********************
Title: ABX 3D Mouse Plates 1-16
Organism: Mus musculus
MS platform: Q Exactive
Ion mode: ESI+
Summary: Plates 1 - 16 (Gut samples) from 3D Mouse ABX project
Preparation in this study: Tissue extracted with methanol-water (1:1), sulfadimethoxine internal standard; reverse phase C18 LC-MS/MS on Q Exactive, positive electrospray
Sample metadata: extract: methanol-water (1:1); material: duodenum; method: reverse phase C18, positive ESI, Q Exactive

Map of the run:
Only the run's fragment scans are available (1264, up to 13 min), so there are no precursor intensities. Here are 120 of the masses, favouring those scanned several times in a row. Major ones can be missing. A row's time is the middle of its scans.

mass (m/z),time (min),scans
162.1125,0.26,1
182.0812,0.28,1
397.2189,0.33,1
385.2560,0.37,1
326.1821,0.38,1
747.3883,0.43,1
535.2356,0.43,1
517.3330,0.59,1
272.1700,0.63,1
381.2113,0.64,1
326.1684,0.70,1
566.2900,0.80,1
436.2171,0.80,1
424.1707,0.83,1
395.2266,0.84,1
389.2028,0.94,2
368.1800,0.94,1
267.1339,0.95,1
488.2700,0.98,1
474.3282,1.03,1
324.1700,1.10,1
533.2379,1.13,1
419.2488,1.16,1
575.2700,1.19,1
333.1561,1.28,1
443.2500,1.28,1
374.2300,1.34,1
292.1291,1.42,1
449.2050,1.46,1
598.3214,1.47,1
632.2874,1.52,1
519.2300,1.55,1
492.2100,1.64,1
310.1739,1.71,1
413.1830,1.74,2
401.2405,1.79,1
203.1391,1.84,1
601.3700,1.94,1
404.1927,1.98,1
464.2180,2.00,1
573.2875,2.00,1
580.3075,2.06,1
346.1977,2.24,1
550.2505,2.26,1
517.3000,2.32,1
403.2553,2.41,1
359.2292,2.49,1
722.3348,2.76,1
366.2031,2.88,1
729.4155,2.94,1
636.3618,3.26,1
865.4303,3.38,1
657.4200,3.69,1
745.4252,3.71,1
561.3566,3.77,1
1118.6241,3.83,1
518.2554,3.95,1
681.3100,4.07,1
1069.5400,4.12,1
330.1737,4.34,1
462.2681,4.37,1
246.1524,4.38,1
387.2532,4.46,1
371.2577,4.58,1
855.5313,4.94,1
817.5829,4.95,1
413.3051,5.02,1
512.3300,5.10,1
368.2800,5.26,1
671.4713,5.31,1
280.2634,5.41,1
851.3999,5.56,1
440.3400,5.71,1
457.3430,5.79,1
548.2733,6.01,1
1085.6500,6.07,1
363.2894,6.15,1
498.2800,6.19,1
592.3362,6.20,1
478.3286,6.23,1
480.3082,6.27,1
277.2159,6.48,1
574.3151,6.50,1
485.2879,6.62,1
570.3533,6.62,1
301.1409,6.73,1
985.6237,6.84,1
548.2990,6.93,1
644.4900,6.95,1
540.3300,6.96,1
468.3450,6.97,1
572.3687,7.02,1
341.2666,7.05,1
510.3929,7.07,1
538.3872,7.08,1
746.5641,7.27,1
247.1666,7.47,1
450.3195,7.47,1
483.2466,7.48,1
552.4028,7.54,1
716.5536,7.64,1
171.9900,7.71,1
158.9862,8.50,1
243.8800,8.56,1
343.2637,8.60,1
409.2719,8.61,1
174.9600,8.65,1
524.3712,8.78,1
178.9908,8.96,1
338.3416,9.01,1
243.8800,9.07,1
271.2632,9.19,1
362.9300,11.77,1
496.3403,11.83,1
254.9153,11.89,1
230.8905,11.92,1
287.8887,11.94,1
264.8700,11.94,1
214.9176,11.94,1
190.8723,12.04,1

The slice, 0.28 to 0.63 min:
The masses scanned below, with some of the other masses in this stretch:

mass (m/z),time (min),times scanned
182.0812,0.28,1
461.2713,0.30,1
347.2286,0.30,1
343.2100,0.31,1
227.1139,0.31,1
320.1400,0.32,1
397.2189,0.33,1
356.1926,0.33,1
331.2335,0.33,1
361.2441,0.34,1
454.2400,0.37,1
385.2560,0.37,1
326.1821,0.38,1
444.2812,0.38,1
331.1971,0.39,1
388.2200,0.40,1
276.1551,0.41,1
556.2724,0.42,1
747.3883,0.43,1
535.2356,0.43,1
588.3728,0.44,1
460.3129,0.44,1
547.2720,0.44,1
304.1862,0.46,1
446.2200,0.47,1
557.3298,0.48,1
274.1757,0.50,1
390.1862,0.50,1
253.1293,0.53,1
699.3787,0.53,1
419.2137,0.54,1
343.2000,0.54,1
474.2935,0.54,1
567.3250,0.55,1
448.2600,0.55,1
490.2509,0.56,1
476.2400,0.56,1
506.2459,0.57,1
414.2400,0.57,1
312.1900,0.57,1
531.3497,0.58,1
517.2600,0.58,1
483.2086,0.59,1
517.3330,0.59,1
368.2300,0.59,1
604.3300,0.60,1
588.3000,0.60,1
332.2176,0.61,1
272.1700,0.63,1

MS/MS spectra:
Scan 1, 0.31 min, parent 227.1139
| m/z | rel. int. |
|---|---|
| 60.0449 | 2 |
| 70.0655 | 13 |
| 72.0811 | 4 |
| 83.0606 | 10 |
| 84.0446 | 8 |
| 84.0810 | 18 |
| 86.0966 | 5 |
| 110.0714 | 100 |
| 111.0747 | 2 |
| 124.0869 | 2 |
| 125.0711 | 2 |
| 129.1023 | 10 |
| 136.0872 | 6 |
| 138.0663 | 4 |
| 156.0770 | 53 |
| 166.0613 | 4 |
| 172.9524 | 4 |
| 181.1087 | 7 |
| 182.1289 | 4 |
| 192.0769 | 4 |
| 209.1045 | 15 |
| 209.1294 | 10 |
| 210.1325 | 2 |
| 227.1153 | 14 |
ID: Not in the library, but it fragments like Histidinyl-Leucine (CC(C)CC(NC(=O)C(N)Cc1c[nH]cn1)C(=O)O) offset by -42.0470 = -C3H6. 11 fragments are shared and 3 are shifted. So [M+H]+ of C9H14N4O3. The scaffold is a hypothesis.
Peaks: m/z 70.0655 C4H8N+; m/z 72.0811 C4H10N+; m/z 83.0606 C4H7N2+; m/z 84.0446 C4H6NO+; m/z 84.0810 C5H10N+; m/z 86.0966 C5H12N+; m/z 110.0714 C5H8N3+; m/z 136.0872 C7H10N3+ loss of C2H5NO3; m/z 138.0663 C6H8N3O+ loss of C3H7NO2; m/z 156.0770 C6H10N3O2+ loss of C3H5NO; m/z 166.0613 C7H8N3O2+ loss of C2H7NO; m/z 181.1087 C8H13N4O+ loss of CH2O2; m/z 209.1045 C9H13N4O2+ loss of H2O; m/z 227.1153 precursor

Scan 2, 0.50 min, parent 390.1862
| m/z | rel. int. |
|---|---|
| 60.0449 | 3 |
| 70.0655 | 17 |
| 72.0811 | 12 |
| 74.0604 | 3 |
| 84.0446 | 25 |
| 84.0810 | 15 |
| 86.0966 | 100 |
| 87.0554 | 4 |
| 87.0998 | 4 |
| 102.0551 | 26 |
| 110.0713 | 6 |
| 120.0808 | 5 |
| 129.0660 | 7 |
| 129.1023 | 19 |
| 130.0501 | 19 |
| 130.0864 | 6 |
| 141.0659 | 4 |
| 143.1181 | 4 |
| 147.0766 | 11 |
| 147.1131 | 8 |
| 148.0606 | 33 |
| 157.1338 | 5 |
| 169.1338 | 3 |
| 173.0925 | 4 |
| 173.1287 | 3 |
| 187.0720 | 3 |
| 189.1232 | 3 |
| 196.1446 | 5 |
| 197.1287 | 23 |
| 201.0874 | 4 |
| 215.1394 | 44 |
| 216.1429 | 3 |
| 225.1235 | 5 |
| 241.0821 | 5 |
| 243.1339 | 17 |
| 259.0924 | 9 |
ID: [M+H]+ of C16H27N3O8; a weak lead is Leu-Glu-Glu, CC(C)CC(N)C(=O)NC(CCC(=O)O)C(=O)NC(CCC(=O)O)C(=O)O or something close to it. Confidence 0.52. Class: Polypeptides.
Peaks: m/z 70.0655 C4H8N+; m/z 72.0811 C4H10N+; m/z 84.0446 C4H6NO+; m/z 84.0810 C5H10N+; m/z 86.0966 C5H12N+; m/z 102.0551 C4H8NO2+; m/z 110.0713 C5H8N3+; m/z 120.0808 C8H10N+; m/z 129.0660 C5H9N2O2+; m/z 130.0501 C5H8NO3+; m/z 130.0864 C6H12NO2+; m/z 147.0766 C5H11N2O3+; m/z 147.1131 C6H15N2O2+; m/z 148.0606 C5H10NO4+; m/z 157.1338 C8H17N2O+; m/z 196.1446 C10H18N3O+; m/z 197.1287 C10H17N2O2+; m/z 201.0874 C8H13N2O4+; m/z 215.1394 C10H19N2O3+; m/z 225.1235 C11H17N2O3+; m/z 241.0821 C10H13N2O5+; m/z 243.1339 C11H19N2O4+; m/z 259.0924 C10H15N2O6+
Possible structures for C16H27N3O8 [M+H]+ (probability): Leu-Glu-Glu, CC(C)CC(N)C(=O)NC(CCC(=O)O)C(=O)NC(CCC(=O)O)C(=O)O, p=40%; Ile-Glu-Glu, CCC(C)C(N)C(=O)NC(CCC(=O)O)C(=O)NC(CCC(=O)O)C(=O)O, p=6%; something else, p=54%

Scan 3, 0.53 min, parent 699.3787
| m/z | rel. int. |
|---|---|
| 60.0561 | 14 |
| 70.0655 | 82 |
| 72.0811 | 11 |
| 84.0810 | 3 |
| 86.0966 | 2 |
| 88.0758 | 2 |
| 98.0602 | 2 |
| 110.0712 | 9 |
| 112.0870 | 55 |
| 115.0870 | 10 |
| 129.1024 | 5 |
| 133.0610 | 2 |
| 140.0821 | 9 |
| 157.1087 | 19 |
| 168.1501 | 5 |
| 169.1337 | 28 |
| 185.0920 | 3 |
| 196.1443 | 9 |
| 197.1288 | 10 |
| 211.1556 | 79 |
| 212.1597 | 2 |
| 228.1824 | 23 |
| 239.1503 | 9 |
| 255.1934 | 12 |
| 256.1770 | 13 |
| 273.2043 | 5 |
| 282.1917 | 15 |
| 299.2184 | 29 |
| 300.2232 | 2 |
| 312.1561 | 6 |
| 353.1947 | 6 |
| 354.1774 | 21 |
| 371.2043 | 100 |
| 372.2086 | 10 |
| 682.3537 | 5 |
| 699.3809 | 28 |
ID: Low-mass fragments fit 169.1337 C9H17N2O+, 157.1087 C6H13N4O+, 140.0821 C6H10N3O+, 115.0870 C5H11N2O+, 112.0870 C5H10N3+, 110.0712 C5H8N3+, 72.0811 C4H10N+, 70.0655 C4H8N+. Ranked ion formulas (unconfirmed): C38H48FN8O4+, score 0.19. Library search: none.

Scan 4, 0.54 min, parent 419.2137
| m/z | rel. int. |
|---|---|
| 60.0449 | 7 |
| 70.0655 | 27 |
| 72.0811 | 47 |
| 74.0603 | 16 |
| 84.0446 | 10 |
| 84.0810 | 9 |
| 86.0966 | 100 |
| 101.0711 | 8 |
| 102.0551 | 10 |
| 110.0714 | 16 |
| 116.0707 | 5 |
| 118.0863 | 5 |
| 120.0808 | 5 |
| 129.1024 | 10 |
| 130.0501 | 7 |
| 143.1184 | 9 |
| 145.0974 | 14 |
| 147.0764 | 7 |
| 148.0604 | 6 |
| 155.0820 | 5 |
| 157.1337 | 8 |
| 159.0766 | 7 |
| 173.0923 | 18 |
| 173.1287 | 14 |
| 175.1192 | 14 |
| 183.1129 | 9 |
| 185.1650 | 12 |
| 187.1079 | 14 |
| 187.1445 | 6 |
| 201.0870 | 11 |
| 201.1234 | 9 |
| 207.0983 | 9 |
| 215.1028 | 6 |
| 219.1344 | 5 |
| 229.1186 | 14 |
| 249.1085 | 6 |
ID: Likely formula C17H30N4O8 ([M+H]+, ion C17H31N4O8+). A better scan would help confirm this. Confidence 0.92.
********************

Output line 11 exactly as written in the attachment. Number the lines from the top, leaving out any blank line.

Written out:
162.1125,0.26,1